• I think I can read auras.
  • I’ve possibly had paranormal experiences that I don’t understand and I don’t tell people about.
  • I have sexual fantasies I’m ashamed of, but I can’t stop them.
  • Sometimes I miss my abuser.
  • I think I may be gifted, but I’m afraid to talk about it because I don’t want to sound full of myself.
  • I feel like I’ve been through trauma, but I don’t remember anything like that ever happening to me.
  • I’m afraid to talk.
  • I’m afraid to slow down or stop talking.
  • I think I may have been through some kind of organized abuse.
  • My spirituality means everything to me, but I’ve been having second thoughts, and I’m feeling guilty and confused about my church/faith.
  • I sometimes feel like I’m two people or something like that, because I have such different thoughts and feelings at different times.
  • I do weird things that no one else knows about when I get to feeling scared.
  • I have feelings that I’ve never told anyone about.


People say “I think this might sound weird or crazy.” And it usually doesn’t sound weird or crazy to me!

When you say, “This may sound weird,” here’s what I hear:

  1. People have made fun of my thoughts and feelings before.
  2. What I’m about to say is very important. It’s so important that I can’t even tell you directly how much this means to me.
  3. I’m afraid to be misunderstood.

And that’s why I’m often interested in the “crazy” or “weird” things people have to say.

Here’s what I want you to know about that “weird” thing you’re thinking of talking about:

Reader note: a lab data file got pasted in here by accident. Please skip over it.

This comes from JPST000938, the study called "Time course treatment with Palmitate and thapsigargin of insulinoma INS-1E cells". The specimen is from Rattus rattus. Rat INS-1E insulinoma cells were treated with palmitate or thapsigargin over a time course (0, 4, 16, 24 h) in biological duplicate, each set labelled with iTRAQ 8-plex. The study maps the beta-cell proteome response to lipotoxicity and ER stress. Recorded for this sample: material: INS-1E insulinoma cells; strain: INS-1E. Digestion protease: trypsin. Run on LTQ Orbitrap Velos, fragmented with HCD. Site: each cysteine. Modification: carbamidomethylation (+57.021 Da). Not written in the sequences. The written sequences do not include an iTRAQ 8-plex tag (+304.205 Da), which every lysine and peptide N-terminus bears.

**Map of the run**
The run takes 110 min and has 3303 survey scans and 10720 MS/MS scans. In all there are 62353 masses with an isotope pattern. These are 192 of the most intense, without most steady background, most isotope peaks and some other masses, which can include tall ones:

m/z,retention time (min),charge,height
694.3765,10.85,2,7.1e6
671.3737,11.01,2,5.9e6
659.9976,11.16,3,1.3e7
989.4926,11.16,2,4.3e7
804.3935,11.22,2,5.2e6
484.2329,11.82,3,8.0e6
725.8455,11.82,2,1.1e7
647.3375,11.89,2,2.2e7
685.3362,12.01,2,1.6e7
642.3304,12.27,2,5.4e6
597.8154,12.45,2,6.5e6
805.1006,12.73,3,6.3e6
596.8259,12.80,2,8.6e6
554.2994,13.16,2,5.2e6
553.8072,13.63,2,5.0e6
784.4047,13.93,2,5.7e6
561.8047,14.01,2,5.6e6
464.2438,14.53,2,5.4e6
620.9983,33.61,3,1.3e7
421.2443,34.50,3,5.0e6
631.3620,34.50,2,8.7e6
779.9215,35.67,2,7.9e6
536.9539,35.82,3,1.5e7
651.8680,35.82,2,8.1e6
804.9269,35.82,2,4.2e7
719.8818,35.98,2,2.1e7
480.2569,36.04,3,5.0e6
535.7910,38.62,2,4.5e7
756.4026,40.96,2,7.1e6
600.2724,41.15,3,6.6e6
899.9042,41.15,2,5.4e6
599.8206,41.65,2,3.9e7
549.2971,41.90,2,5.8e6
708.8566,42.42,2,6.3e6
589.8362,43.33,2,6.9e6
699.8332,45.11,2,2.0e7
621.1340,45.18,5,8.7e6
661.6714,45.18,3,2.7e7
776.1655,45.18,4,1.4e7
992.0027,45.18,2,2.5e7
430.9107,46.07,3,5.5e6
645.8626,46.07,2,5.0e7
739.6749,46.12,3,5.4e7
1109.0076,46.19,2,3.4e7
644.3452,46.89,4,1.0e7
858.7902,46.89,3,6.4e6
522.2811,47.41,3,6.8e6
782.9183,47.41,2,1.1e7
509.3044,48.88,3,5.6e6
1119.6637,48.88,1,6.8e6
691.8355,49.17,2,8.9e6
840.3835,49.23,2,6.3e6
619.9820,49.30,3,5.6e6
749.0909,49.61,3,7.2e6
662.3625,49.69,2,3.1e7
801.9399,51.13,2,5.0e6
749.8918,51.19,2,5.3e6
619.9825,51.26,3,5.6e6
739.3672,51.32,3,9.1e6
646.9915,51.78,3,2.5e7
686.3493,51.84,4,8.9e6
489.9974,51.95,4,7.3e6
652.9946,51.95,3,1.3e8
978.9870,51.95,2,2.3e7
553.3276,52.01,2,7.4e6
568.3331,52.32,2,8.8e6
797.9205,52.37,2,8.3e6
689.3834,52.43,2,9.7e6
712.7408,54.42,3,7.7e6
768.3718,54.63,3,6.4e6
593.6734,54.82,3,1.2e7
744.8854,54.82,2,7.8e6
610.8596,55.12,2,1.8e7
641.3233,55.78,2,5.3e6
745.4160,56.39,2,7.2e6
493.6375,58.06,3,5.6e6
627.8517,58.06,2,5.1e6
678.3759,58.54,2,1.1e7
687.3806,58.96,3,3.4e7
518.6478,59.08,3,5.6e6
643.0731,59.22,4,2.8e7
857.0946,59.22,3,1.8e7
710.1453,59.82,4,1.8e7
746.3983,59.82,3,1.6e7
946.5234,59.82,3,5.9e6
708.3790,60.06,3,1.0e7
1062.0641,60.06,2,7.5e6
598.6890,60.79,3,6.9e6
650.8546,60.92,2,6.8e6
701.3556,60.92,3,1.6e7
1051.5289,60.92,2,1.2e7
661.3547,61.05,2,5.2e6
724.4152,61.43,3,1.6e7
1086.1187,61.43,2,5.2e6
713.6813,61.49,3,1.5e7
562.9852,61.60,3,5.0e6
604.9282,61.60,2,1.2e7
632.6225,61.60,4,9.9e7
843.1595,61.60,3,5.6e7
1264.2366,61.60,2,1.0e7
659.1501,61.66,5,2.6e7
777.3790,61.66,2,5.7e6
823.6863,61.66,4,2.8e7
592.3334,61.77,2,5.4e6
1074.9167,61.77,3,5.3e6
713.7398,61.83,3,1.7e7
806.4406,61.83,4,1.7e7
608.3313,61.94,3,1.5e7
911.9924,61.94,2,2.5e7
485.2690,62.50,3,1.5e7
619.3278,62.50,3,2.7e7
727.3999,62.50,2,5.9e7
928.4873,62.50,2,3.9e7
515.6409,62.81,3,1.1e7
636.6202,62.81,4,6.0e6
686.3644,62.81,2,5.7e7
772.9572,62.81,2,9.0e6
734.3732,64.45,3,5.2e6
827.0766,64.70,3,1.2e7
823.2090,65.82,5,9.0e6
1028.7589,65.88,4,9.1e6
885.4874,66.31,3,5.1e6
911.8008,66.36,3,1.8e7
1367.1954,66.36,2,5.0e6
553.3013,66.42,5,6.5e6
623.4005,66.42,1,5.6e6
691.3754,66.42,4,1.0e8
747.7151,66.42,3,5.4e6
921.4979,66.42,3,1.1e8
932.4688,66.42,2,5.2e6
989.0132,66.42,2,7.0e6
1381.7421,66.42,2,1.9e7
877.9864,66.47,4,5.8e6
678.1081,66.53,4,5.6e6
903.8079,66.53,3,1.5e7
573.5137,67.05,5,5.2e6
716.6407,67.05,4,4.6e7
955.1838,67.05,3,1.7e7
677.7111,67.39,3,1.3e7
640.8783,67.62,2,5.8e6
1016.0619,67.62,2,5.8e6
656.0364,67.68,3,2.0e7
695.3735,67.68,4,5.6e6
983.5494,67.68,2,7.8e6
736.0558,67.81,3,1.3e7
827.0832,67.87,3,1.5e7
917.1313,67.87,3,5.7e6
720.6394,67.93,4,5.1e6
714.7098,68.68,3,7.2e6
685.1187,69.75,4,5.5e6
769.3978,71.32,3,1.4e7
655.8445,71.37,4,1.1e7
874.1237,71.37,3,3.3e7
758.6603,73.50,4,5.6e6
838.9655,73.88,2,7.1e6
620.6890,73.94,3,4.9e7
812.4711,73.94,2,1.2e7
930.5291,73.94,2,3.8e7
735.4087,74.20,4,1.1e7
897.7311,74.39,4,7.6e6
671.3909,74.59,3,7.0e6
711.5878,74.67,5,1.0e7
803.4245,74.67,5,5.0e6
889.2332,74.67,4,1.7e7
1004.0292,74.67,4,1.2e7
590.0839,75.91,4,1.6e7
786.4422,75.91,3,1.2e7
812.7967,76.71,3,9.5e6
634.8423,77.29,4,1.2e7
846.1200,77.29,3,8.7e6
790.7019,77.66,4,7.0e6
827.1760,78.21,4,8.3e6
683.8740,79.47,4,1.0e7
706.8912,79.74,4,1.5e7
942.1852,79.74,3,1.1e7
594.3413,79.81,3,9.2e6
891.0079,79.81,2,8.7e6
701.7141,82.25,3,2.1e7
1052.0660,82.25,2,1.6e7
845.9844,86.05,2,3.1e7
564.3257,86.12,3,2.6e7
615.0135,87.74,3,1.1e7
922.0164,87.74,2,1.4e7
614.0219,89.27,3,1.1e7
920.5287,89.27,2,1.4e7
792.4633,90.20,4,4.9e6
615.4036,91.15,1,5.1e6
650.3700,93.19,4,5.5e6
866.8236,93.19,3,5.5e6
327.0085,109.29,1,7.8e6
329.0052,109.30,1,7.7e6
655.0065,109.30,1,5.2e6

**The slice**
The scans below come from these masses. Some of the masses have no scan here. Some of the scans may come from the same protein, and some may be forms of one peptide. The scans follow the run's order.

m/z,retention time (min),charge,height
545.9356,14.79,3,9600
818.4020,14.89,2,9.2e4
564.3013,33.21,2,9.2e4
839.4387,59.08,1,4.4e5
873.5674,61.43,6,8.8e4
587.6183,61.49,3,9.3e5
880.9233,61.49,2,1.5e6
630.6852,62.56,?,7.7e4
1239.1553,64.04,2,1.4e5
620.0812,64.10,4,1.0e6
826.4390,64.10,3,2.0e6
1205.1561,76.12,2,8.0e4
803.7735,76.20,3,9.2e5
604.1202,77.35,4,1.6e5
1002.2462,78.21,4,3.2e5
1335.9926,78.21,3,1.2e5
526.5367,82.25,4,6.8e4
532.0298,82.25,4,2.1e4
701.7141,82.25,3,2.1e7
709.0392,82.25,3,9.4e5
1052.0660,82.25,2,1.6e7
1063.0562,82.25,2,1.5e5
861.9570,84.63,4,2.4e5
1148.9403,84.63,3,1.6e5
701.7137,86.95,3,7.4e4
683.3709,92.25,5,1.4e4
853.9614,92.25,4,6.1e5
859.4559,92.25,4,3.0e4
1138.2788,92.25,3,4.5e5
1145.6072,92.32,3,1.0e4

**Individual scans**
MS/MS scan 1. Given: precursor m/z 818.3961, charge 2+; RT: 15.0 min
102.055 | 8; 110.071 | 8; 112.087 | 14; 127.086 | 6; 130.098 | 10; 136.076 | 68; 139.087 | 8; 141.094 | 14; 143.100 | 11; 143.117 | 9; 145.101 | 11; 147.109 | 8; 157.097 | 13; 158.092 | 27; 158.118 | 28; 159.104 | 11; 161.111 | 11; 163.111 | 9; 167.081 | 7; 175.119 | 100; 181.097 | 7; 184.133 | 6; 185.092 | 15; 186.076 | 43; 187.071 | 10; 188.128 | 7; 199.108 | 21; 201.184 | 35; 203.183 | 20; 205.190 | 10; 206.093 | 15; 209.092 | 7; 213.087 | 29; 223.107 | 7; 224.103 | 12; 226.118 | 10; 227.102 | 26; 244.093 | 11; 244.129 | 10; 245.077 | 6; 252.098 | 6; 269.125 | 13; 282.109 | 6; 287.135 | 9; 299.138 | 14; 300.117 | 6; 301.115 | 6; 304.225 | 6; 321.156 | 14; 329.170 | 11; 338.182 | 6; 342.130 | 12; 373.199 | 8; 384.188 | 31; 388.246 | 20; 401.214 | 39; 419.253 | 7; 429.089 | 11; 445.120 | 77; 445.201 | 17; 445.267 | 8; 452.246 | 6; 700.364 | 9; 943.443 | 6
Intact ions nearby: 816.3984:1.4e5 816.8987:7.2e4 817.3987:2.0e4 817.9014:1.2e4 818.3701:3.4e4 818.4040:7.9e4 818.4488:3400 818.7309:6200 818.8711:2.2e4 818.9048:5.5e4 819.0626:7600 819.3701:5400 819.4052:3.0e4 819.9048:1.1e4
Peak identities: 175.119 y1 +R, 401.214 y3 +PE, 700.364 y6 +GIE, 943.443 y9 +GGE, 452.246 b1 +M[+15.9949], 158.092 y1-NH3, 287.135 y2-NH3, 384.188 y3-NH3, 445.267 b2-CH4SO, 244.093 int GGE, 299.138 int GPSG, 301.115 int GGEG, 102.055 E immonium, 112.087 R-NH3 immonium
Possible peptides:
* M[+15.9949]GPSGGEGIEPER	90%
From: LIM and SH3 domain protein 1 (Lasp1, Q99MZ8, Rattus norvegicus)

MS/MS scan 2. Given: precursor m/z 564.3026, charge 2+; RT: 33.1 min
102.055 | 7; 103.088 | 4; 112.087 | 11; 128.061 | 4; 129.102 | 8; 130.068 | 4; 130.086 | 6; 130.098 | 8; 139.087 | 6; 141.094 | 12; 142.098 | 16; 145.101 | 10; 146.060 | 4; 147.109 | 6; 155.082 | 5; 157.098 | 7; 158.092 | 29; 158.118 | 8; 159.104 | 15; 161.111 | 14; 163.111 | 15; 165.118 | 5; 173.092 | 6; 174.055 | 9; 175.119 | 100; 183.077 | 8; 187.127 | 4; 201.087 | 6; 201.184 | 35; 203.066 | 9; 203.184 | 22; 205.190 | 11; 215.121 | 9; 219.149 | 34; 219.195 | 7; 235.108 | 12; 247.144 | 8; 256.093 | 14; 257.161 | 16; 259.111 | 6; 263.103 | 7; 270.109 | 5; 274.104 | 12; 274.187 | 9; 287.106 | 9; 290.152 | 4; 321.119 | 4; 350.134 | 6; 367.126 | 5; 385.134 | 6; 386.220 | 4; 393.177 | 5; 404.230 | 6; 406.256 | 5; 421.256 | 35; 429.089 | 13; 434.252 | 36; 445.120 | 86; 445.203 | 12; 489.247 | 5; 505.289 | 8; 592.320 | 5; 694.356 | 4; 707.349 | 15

It’s probably important.

Even if it doesn’t make sense to you or to your counselor at first glance, or even if it isn’t literally true, there’s something that’s worth noticing.

(This feels like a good time to mention straight out that I don’t diagnose or treat mental illnesses. I pretty much assume that my clients are “normal,” given the stuff that they’ve been through. Your behaviors and thoughts make sense, at least if we understand the context. I am not trained to look for “disorders,” so I don’t! That means that, if you’re concerned about a potential diagnosis of mental illness, it’s important to see your doctor.)

I like it when clients let me in on a “weird” thing, because it very often means that they’re letting me know something that matters profoundly to them. They are taking a  risk, and if they can find understanding from me, if we can together look at the “weird” thing, they’re a step closer to resolution. And it also means they’re not bearing the burden alone anymore of what has often become a secret.

So if you feel like telling your counselor about something weird, it’s a good sign. We’re just not meant to hold onto “weird stuff” alone, and getting it out and finding understanding makes a big difference! And, often, once you mention the weird thing, you find out that what you’re talking about is not uncommon.

Sometimes weird experiences and perceptions take some time and patience to unravel. But it can be done, and having an ally in working through the weird stuff really helps.

How to Cope After You’ve Been Abandoned/Rejected

You opened your heart to someone. You felt like, at last, it was safe to share your deepest feelings, your tears, your laughter, your secrets. You let someone in.

And you’ve been abandoned.

Your feelings are a roller-coaster.